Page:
Glow from iPads disrupts your sleep

iPadBasking in the blue glow of tablets, smartphones and other electronic devices before bedtime could be messing up our sleep patterns more profoundly than we realize, and even affecting our long-term health, according to a new study published Monday in the Proceedings of the National Academy of Sciences.
“It may be having a greater impact than we previously thought,” said Anne-Marie Chang, a professor at Penn State University and a co-author of the study, which was conducted at Brigham and Women’s Hospital in Boston.
A growing body of evidence has suggested what many people have experienced firsthand — that the pervasive glow of electronic gadgets can hinder a good night’s sleep. But researchers behind Monday’s study, which was supported by a grant from the National Institutes of Health, set out to decipher what changes in the body cause those disruptions.
During a two-week inpatient experiment involving a dozen adults, some participants were asked to read on an iPad for four hours each night before bedtime, for five consecutive nights. Others read printed books in dim light. After a week, the groups switched.
Researchers found that participants using iPads displayed reduced levels of melatonin, a hormone that typically increases in the evening and helps induce sleepiness. They took longer to fall asleep, and spent less time in restorative REM, or rapid-eye movement, sleep.
In addition, the iPad readers reported being sleepier and less alert the following morning, even after eight hours of sleep. They also displayed delayed circadian rhythms.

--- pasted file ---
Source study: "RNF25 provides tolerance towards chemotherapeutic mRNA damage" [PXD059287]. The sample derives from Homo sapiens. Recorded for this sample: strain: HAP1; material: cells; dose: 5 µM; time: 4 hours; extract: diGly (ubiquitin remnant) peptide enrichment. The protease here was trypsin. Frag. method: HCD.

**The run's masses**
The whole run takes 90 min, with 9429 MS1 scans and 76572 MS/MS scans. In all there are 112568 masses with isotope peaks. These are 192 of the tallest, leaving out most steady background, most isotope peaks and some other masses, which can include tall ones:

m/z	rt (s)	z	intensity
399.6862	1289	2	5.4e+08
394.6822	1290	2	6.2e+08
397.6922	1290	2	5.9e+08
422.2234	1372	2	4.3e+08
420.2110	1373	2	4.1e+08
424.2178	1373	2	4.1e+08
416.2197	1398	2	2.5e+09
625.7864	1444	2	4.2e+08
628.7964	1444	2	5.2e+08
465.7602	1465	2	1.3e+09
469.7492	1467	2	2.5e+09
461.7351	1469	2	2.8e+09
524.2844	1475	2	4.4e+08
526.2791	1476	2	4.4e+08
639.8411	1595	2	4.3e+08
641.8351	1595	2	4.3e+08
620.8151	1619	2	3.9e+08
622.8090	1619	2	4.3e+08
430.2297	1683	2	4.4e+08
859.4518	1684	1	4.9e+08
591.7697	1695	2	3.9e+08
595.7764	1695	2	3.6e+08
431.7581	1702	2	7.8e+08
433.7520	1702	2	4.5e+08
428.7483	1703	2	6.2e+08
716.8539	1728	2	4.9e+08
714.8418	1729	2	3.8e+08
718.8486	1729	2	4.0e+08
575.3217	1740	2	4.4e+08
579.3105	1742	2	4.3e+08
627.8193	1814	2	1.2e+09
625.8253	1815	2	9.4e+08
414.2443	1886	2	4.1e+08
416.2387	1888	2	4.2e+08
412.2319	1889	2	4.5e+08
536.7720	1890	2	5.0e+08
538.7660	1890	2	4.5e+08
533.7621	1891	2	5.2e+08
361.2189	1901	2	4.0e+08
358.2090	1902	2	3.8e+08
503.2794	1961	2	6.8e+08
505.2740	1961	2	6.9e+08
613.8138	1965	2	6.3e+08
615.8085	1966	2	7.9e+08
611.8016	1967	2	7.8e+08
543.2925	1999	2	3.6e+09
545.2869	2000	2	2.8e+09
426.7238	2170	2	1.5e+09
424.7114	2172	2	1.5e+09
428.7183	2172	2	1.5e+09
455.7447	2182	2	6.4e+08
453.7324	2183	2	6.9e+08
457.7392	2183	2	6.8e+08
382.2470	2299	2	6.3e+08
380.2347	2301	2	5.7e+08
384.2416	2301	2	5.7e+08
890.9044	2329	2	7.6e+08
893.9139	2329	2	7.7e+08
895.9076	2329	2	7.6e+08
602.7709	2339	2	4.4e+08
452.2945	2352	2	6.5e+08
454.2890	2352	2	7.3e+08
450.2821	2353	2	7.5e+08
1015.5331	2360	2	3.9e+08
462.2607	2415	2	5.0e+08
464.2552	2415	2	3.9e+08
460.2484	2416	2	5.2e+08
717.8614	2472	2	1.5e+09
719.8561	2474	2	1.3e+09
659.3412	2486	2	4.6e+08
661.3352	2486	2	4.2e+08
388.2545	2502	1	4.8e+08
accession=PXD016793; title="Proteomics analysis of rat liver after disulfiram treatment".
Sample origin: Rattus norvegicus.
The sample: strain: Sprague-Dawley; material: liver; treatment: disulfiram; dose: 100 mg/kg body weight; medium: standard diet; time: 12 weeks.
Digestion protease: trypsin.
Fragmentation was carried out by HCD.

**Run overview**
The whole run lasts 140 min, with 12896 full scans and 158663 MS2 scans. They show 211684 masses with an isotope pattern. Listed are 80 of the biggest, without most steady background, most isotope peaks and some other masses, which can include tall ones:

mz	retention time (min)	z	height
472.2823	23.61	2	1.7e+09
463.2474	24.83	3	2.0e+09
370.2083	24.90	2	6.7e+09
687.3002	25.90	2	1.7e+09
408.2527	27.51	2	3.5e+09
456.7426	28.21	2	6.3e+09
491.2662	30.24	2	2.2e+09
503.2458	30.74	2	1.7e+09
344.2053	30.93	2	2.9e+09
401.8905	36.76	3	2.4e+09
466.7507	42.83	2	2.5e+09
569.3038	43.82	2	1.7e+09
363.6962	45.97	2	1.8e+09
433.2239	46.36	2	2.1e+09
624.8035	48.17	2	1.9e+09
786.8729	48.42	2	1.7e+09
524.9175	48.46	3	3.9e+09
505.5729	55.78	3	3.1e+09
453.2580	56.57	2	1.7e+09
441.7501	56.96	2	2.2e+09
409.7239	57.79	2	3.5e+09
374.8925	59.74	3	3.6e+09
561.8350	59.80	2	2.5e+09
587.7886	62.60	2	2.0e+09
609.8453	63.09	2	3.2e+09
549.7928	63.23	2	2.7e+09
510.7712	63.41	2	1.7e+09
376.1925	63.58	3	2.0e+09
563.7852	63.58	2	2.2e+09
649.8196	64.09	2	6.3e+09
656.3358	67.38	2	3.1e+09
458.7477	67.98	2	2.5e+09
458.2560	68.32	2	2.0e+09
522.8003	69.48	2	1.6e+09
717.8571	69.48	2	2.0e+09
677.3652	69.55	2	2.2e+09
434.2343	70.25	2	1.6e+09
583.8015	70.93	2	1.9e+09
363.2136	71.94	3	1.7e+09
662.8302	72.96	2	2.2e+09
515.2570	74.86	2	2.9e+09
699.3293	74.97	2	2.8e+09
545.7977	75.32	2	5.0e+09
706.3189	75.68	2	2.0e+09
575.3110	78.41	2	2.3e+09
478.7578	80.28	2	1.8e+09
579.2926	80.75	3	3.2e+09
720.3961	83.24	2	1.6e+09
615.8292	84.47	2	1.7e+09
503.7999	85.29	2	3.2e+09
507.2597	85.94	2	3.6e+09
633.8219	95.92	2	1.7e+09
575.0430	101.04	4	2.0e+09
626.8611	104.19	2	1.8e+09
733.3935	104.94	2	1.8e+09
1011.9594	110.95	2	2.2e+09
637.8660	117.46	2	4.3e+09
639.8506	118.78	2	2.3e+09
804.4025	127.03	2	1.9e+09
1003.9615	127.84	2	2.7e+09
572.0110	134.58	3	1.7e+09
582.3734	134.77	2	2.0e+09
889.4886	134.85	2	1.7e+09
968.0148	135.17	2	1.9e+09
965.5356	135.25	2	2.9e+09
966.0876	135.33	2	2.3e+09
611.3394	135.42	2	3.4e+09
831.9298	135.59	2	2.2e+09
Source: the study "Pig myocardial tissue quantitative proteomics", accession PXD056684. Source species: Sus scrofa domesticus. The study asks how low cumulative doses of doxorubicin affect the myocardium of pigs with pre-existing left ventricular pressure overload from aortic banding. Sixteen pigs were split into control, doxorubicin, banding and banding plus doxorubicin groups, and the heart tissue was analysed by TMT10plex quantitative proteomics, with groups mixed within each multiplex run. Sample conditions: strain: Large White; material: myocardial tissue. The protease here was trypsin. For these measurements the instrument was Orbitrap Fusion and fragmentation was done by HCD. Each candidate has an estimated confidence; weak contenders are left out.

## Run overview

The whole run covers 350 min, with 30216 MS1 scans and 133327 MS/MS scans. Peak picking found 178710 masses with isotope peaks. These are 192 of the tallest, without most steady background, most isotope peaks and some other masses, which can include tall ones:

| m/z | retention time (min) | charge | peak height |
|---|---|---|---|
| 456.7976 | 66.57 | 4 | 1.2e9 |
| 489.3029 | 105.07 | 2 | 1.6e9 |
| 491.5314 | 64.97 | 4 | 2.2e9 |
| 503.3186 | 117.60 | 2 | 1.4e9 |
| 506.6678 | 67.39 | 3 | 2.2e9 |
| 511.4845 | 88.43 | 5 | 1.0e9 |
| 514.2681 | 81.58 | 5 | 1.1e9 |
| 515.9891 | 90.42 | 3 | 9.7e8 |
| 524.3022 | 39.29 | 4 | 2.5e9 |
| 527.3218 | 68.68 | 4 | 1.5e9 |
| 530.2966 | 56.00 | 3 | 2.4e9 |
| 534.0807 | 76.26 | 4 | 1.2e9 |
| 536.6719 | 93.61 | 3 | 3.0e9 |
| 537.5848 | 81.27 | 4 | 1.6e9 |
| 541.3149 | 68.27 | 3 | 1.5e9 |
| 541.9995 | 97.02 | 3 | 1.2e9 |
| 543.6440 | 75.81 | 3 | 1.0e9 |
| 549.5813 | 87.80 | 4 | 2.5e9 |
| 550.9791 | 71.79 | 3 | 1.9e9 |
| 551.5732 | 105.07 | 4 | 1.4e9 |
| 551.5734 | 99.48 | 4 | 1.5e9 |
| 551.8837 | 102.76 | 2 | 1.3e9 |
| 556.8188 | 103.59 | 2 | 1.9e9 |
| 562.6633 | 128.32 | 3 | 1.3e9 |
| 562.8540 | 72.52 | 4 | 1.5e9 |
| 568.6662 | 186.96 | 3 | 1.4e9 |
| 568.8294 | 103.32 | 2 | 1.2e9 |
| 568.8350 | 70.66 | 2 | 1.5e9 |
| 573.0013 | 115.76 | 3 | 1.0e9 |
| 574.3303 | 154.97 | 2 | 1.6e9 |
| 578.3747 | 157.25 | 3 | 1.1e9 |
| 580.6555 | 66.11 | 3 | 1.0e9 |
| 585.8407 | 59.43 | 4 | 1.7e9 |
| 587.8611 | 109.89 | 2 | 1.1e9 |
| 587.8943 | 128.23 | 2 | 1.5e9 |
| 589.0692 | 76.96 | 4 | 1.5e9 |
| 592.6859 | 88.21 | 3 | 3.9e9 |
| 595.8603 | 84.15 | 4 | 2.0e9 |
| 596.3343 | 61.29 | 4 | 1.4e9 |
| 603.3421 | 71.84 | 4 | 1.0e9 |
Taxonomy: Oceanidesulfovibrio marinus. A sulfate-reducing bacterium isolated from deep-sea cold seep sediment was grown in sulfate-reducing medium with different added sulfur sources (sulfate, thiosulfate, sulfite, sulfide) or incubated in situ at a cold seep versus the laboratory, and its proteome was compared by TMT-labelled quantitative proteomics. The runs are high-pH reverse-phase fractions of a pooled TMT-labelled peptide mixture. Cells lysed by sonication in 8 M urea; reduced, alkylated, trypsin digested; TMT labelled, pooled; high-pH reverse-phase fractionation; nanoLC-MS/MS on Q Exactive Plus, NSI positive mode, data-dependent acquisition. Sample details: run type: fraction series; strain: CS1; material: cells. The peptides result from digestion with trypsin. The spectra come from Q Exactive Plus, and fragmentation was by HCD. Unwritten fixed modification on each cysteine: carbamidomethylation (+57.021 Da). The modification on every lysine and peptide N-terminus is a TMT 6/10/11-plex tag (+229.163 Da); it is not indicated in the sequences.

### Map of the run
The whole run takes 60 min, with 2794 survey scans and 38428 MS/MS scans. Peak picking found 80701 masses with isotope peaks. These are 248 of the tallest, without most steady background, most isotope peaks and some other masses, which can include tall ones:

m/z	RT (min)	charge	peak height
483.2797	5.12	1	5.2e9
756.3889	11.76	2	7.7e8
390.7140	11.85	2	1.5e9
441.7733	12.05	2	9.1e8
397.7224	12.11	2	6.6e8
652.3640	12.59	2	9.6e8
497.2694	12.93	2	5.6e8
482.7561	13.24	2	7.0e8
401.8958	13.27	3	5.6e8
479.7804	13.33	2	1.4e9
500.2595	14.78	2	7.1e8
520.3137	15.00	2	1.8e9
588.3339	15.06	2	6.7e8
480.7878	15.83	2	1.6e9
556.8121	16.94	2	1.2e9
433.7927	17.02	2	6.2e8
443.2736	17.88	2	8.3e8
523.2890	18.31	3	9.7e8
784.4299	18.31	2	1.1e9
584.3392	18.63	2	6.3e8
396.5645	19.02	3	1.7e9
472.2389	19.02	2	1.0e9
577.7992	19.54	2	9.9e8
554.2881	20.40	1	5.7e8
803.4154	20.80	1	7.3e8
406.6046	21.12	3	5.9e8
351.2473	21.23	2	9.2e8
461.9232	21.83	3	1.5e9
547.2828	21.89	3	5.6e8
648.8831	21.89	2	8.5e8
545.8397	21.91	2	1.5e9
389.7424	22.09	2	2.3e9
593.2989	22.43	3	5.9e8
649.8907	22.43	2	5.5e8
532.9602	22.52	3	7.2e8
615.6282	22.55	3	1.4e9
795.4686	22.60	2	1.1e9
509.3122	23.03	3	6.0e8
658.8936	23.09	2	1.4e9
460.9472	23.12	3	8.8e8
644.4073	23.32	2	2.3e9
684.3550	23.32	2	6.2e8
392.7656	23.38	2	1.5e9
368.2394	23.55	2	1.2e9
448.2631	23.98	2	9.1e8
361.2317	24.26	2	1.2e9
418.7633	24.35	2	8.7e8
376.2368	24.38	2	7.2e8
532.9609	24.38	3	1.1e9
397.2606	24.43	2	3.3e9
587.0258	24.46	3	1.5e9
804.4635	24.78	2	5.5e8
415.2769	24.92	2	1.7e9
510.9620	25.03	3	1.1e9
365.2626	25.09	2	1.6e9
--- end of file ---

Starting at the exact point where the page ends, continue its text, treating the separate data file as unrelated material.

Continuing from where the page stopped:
“There’s a lot of skepticism out there; a lot of people think this is psychological,” said Charles Czeisler, director of the Division of Sleep Medicine at Harvard Medical School. “But what we showed is that reading from light-emitting, e-reader devices has profound biological effects.”
Czeisler said that although the study used only iPads, the effect isn’t unique to that device. Other products produce similar blue-light emissions, including tablets, e-readers, smartphones, laptops and LED monitors. Czeisler said the standard Kindle e-reader, which doesn’t emit light, was an exception and was more akin to a printed book.
So other than a little grogginess, why should we worry about the apparent loss of sleep that our glowing screens are causing us?
Czeisler and Chang said that as electronic devices become only more prevalent, and as their use becomes more ubiquitous, their role in significant sleep loss could lead to long-term health consequences. For instance, chronic suppression of melatonin has been linked to increased risk of prostate, colorectal and breast cancers. And a persistent lack of sleep has been associated with obesity and diabetes.
“We introduce these devices that have medical and biological effects without requiring any health studies on their impact. . . . They don’t have to go through any evaluation like a drug would, for safety and efficacy,” Czeisler said. “I think it’s time to rethink that.”
A poll released earlier this year by the National Sleep Foundation offered a glimpse at just how pervasive electronics have become in American bedrooms. Nearly 90 percent of adults and 75 percent of children reported having at least one electronic device in their bedrooms, and many reporting having multiple devices, such as televisions, laptops and tablets.
The sleep-disrupting effects of such devices might be even more significant for older teens, ages 15 to 17, almost all of whom reported having electronic devices in their bedrooms and were far more likely to use them at night than younger children, even when an early school morning loomed.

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